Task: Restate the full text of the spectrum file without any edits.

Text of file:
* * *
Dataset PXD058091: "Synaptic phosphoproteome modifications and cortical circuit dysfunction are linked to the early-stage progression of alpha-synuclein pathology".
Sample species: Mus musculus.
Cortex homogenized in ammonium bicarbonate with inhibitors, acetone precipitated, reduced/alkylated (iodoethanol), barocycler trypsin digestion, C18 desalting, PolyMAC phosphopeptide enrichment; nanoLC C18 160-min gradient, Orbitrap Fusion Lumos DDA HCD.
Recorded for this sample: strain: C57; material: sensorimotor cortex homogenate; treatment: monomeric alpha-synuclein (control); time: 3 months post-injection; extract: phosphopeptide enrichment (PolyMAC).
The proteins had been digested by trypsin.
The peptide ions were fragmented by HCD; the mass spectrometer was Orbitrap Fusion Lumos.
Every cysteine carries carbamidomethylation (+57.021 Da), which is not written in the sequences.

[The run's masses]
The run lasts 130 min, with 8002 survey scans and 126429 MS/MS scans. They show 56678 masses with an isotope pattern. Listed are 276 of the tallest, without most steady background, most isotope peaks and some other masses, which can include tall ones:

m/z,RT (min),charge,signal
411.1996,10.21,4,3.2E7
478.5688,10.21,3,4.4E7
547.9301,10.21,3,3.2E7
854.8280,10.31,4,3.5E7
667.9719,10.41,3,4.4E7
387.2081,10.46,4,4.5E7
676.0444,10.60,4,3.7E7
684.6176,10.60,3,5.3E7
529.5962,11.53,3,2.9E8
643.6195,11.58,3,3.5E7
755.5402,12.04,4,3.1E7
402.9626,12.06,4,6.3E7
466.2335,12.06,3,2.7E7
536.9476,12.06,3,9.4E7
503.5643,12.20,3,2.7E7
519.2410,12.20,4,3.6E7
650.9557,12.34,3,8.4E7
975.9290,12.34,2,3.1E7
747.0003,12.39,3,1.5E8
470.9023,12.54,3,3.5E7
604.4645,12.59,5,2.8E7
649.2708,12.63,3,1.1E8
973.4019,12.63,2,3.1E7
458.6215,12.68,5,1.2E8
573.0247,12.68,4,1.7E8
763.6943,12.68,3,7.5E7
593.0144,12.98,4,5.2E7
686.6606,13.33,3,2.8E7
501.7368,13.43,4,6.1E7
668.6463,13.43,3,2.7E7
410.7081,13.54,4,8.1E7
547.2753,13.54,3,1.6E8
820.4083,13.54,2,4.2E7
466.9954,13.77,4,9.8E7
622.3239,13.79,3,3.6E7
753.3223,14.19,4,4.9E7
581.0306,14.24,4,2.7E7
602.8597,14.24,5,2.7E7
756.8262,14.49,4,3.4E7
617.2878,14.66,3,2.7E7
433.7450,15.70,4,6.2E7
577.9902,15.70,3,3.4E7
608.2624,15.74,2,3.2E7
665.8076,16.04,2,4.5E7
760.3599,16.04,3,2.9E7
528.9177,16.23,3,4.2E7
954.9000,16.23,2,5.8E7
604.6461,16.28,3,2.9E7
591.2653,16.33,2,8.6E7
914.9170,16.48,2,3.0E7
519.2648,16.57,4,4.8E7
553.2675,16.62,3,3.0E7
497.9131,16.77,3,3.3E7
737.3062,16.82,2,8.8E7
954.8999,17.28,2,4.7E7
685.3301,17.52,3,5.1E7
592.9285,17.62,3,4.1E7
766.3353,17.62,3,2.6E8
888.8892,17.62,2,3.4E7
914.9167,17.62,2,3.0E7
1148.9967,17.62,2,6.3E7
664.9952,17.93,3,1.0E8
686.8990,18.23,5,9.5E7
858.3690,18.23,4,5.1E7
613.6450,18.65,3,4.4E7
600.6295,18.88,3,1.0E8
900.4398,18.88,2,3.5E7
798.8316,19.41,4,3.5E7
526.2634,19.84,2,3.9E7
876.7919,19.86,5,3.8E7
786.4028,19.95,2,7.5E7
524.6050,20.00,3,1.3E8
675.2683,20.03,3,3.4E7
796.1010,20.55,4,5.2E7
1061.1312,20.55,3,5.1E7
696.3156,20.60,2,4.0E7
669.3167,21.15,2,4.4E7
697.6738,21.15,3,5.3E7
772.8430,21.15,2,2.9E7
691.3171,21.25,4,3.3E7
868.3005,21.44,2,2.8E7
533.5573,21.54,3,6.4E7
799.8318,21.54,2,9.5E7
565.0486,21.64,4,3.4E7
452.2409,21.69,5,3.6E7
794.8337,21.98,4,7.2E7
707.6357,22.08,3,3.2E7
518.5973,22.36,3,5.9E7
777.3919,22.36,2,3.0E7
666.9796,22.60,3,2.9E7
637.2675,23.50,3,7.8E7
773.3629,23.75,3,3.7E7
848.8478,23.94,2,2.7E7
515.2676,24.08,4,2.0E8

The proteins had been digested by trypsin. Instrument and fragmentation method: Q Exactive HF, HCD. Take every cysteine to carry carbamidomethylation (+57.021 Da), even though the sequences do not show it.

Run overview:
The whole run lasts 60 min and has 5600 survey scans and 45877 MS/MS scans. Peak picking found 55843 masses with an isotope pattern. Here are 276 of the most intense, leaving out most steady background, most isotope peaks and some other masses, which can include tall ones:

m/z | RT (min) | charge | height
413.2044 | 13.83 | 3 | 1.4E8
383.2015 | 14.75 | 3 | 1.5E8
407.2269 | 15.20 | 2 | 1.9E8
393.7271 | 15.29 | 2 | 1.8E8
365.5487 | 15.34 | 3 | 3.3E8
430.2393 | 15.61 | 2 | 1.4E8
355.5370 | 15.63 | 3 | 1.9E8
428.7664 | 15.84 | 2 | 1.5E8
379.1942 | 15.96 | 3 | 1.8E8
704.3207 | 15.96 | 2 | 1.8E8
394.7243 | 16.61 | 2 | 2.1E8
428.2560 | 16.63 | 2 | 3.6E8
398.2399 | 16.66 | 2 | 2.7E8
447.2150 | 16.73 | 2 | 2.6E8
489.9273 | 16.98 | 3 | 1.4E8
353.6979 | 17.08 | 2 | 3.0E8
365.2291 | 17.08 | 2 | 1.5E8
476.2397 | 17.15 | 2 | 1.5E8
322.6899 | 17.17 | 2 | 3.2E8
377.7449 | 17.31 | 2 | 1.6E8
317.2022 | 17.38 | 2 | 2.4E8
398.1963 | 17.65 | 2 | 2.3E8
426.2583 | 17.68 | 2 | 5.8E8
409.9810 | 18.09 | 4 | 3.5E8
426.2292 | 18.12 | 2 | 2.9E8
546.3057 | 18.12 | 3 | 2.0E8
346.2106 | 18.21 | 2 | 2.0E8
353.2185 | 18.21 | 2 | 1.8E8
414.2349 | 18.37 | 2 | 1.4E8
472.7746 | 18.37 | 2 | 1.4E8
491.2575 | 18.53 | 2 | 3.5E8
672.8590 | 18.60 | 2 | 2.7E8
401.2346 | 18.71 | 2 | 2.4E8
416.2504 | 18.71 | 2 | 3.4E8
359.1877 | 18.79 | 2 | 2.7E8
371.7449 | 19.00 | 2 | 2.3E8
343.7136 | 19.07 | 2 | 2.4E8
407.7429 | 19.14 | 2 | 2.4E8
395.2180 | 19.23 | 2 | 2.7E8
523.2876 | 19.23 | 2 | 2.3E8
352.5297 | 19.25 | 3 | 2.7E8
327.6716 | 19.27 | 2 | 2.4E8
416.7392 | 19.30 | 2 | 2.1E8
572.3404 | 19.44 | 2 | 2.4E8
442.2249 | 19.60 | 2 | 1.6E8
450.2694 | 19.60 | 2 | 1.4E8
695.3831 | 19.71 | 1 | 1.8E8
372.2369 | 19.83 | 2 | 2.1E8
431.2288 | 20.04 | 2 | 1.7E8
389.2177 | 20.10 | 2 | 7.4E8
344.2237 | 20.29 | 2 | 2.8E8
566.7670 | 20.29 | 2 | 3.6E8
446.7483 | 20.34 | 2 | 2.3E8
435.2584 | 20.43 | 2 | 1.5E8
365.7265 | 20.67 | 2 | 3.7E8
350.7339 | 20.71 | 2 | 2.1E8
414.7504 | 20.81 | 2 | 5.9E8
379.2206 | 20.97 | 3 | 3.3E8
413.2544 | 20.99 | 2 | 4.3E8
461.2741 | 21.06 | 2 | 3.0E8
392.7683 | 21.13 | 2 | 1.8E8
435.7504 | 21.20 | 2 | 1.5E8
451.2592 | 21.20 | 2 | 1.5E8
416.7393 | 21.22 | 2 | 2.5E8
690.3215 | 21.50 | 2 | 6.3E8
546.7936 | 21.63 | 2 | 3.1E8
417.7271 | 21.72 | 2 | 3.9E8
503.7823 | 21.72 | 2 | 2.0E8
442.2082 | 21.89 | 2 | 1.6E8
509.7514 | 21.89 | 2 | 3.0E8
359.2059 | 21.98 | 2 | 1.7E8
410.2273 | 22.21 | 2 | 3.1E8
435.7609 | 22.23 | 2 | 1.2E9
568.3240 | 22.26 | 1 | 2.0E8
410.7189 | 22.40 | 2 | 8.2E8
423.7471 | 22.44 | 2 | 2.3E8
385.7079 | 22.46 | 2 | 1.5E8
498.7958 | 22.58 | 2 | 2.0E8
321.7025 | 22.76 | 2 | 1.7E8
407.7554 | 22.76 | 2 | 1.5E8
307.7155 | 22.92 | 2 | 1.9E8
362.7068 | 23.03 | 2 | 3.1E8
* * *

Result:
Dataset PXD058091: "Synaptic phosphoproteome modifications and cortical circuit dysfunction are linked to the early-stage progression of alpha-synuclein pathology".
Sample species: Mus musculus.
Cortex homogenized in ammonium bicarbonate with inhibitors, acetone precipitated, reduced/alkylated (iodoethanol), barocycler trypsin digestion, C18 desalting, PolyMAC phosphopeptide enrichment; nanoLC C18 160-min gradient, Orbitrap Fusion Lumos DDA HCD.
Recorded for this sample: strain: C57; material: sensorimotor cortex homogenate; treatment: monomeric alpha-synuclein (control); time: 3 months post-injection; extract: phosphopeptide enrichment (PolyMAC).
The proteins had been digested by trypsin.
The peptide ions were fragmented by HCD; the mass spectrometer was Orbitrap Fusion Lumos.
Every cysteine carries carbamidomethylation (+57.021 Da), which is not written in the sequences.

[The run's masses]
The run lasts 130 min, with 8002 survey scans and 126429 MS/MS scans. They show 56678 masses with an isotope pattern. Listed are 276 of the tallest, without most steady background, most isotope peaks and some other masses, which can include tall ones:

m/z,RT (min),charge,signal
411.1996,10.21,4,3.2E7
478.5688,10.21,3,4.4E7
547.9301,10.21,3,3.2E7
854.8280,10.31,4,3.5E7
667.9719,10.41,3,4.4E7
387.2081,10.46,4,4.5E7
676.0444,10.60,4,3.7E7
684.6176,10.60,3,5.3E7
529.5962,11.53,3,2.9E8
643.6195,11.58,3,3.5E7
755.5402,12.04,4,3.1E7
402.9626,12.06,4,6.3E7
466.2335,12.06,3,2.7E7
536.9476,12.06,3,9.4E7
503.5643,12.20,3,2.7E7
519.2410,12.20,4,3.6E7
650.9557,12.34,3,8.4E7
975.9290,12.34,2,3.1E7
747.0003,12.39,3,1.5E8
470.9023,12.54,3,3.5E7
604.4645,12.59,5,2.8E7
649.2708,12.63,3,1.1E8
973.4019,12.63,2,3.1E7
458.6215,12.68,5,1.2E8
573.0247,12.68,4,1.7E8
763.6943,12.68,3,7.5E7
593.0144,12.98,4,5.2E7
686.6606,13.33,3,2.8E7
501.7368,13.43,4,6.1E7
668.6463,13.43,3,2.7E7
410.7081,13.54,4,8.1E7
547.2753,13.54,3,1.6E8
820.4083,13.54,2,4.2E7
466.9954,13.77,4,9.8E7
622.3239,13.79,3,3.6E7
753.3223,14.19,4,4.9E7
581.0306,14.24,4,2.7E7
602.8597,14.24,5,2.7E7
756.8262,14.49,4,3.4E7
617.2878,14.66,3,2.7E7
433.7450,15.70,4,6.2E7
577.9902,15.70,3,3.4E7
608.2624,15.74,2,3.2E7
665.8076,16.04,2,4.5E7
760.3599,16.04,3,2.9E7
528.9177,16.23,3,4.2E7
954.9000,16.23,2,5.8E7
604.6461,16.28,3,2.9E7
591.2653,16.33,2,8.6E7
914.9170,16.48,2,3.0E7
519.2648,16.57,4,4.8E7
553.2675,16.62,3,3.0E7
497.9131,16.77,3,3.3E7
737.3062,16.82,2,8.8E7
954.8999,17.28,2,4.7E7
685.3301,17.52,3,5.1E7
592.9285,17.62,3,4.1E7
766.3353,17.62,3,2.6E8
888.8892,17.62,2,3.4E7
914.9167,17.62,2,3.0E7
1148.9967,17.62,2,6.3E7
664.9952,17.93,3,1.0E8
686.8990,18.23,5,9.5E7
858.3690,18.23,4,5.1E7
613.6450,18.65,3,4.4E7
600.6295,18.88,3,1.0E8
900.4398,18.88,2,3.5E7
798.8316,19.41,4,3.5E7
526.2634,19.84,2,3.9E7
876.7919,19.86,5,3.8E7
786.4028,19.95,2,7.5E7
524.6050,20.00,3,1.3E8
675.2683,20.03,3,3.4E7
796.1010,20.55,4,5.2E7
1061.1312,20.55,3,5.1E7
696.3156,20.60,2,4.0E7
669.3167,21.15,2,4.4E7
697.6738,21.15,3,5.3E7
772.8430,21.15,2,2.9E7
691.3171,21.25,4,3.3E7
868.3005,21.44,2,2.8E7
533.5573,21.54,3,6.4E7
799.8318,21.54,2,9.5E7
565.0486,21.64,4,3.4E7
452.2409,21.69,5,3.6E7
794.8337,21.98,4,7.2E7
707.6357,22.08,3,3.2E7
518.5973,22.36,3,5.9E7
777.3919,22.36,2,3.0E7
666.9796,22.60,3,2.9E7
637.2675,23.50,3,7.8E7
773.3629,23.75,3,3.7E7
848.8478,23.94,2,2.7E7
515.2676,24.08,4,2.0E8

The proteins had been digested by trypsin. Instrument and fragmentation method: Q Exactive HF, HCD. Take every cysteine to carry carbamidomethylation (+57.021 Da), even though the sequences do not show it.

Run overview:
The whole run lasts 60 min and has 5600 survey scans and 45877 MS/MS scans. Peak picking found 55843 masses with an isotope pattern. Here are 276 of the most intense, leaving out most steady background, most isotope peaks and some other masses, which can include tall ones:

m/z | RT (min) | charge | height
413.2044 | 13.83 | 3 | 1.4E8
383.2015 | 14.75 | 3 | 1.5E8
407.2269 | 15.20 | 2 | 1.9E8
393.7271 | 15.29 | 2 | 1.8E8
365.5487 | 15.34 | 3 | 3.3E8
430.2393 | 15.61 | 2 | 1.4E8
355.5370 | 15.63 | 3 | 1.9E8
428.7664 | 15.84 | 2 | 1.5E8
379.1942 | 15.96 | 3 | 1.8E8
704.3207 | 15.96 | 2 | 1.8E8
394.7243 | 16.61 | 2 | 2.1E8
428.2560 | 16.63 | 2 | 3.6E8
398.2399 | 16.66 | 2 | 2.7E8
447.2150 | 16.73 | 2 | 2.6E8
489.9273 | 16.98 | 3 | 1.4E8
353.6979 | 17.08 | 2 | 3.0E8
365.2291 | 17.08 | 2 | 1.5E8
476.2397 | 17.15 | 2 | 1.5E8
322.6899 | 17.17 | 2 | 3.2E8
377.7449 | 17.31 | 2 | 1.6E8
317.2022 | 17.38 | 2 | 2.4E8
398.1963 | 17.65 | 2 | 2.3E8
426.2583 | 17.68 | 2 | 5.8E8
409.9810 | 18.09 | 4 | 3.5E8
426.2292 | 18.12 | 2 | 2.9E8
546.3057 | 18.12 | 3 | 2.0E8
346.2106 | 18.21 | 2 | 2.0E8
353.2185 | 18.21 | 2 | 1.8E8
414.2349 | 18.37 | 2 | 1.4E8
472.7746 | 18.37 | 2 | 1.4E8
491.2575 | 18.53 | 2 | 3.5E8
672.8590 | 18.60 | 2 | 2.7E8
401.2346 | 18.71 | 2 | 2.4E8
416.2504 | 18.71 | 2 | 3.4E8
359.1877 | 18.79 | 2 | 2.7E8
371.7449 | 19.00 | 2 | 2.3E8
343.7136 | 19.07 | 2 | 2.4E8
407.7429 | 19.14 | 2 | 2.4E8
395.2180 | 19.23 | 2 | 2.7E8
523.2876 | 19.23 | 2 | 2.3E8
352.5297 | 19.25 | 3 | 2.7E8
327.6716 | 19.27 | 2 | 2.4E8
416.7392 | 19.30 | 2 | 2.1E8
572.3404 | 19.44 | 2 | 2.4E8
442.2249 | 19.60 | 2 | 1.6E8
450.2694 | 19.60 | 2 | 1.4E8
695.3831 | 19.71 | 1 | 1.8E8
372.2369 | 19.83 | 2 | 2.1E8
431.2288 | 20.04 | 2 | 1.7E8
389.2177 | 20.10 | 2 | 7.4E8
344.2237 | 20.29 | 2 | 2.8E8
566.7670 | 20.29 | 2 | 3.6E8
446.7483 | 20.34 | 2 | 2.3E8
435.2584 | 20.43 | 2 | 1.5E8
365.7265 | 20.67 | 2 | 3.7E8
350.7339 | 20.71 | 2 | 2.1E8
414.7504 | 20.81 | 2 | 5.9E8
379.2206 | 20.97 | 3 | 3.3E8
413.2544 | 20.99 | 2 | 4.3E8
461.2741 | 21.06 | 2 | 3.0E8
392.7683 | 21.13 | 2 | 1.8E8
435.7504 | 21.20 | 2 | 1.5E8
451.2592 | 21.20 | 2 | 1.5E8
416.7393 | 21.22 | 2 | 2.5E8
690.3215 | 21.50 | 2 | 6.3E8
546.7936 | 21.63 | 2 | 3.1E8
417.7271 | 21.72 | 2 | 3.9E8
503.7823 | 21.72 | 2 | 2.0E8
442.2082 | 21.89 | 2 | 1.6E8
509.7514 | 21.89 | 2 | 3.0E8
359.2059 | 21.98 | 2 | 1.7E8
410.2273 | 22.21 | 2 | 3.1E8
435.7609 | 22.23 | 2 | 1.2E9
568.3240 | 22.26 | 1 | 2.0E8
410.7189 | 22.40 | 2 | 8.2E8
423.7471 | 22.44 | 2 | 2.3E8
385.7079 | 22.46 | 2 | 1.5E8
498.7958 | 22.58 | 2 | 2.0E8
321.7025 | 22.76 | 2 | 1.7E8
407.7554 | 22.76 | 2 | 1.5E8
307.7155 | 22.92 | 2 | 1.9E8
362.7068 | 23.03 | 2 | 3.1E8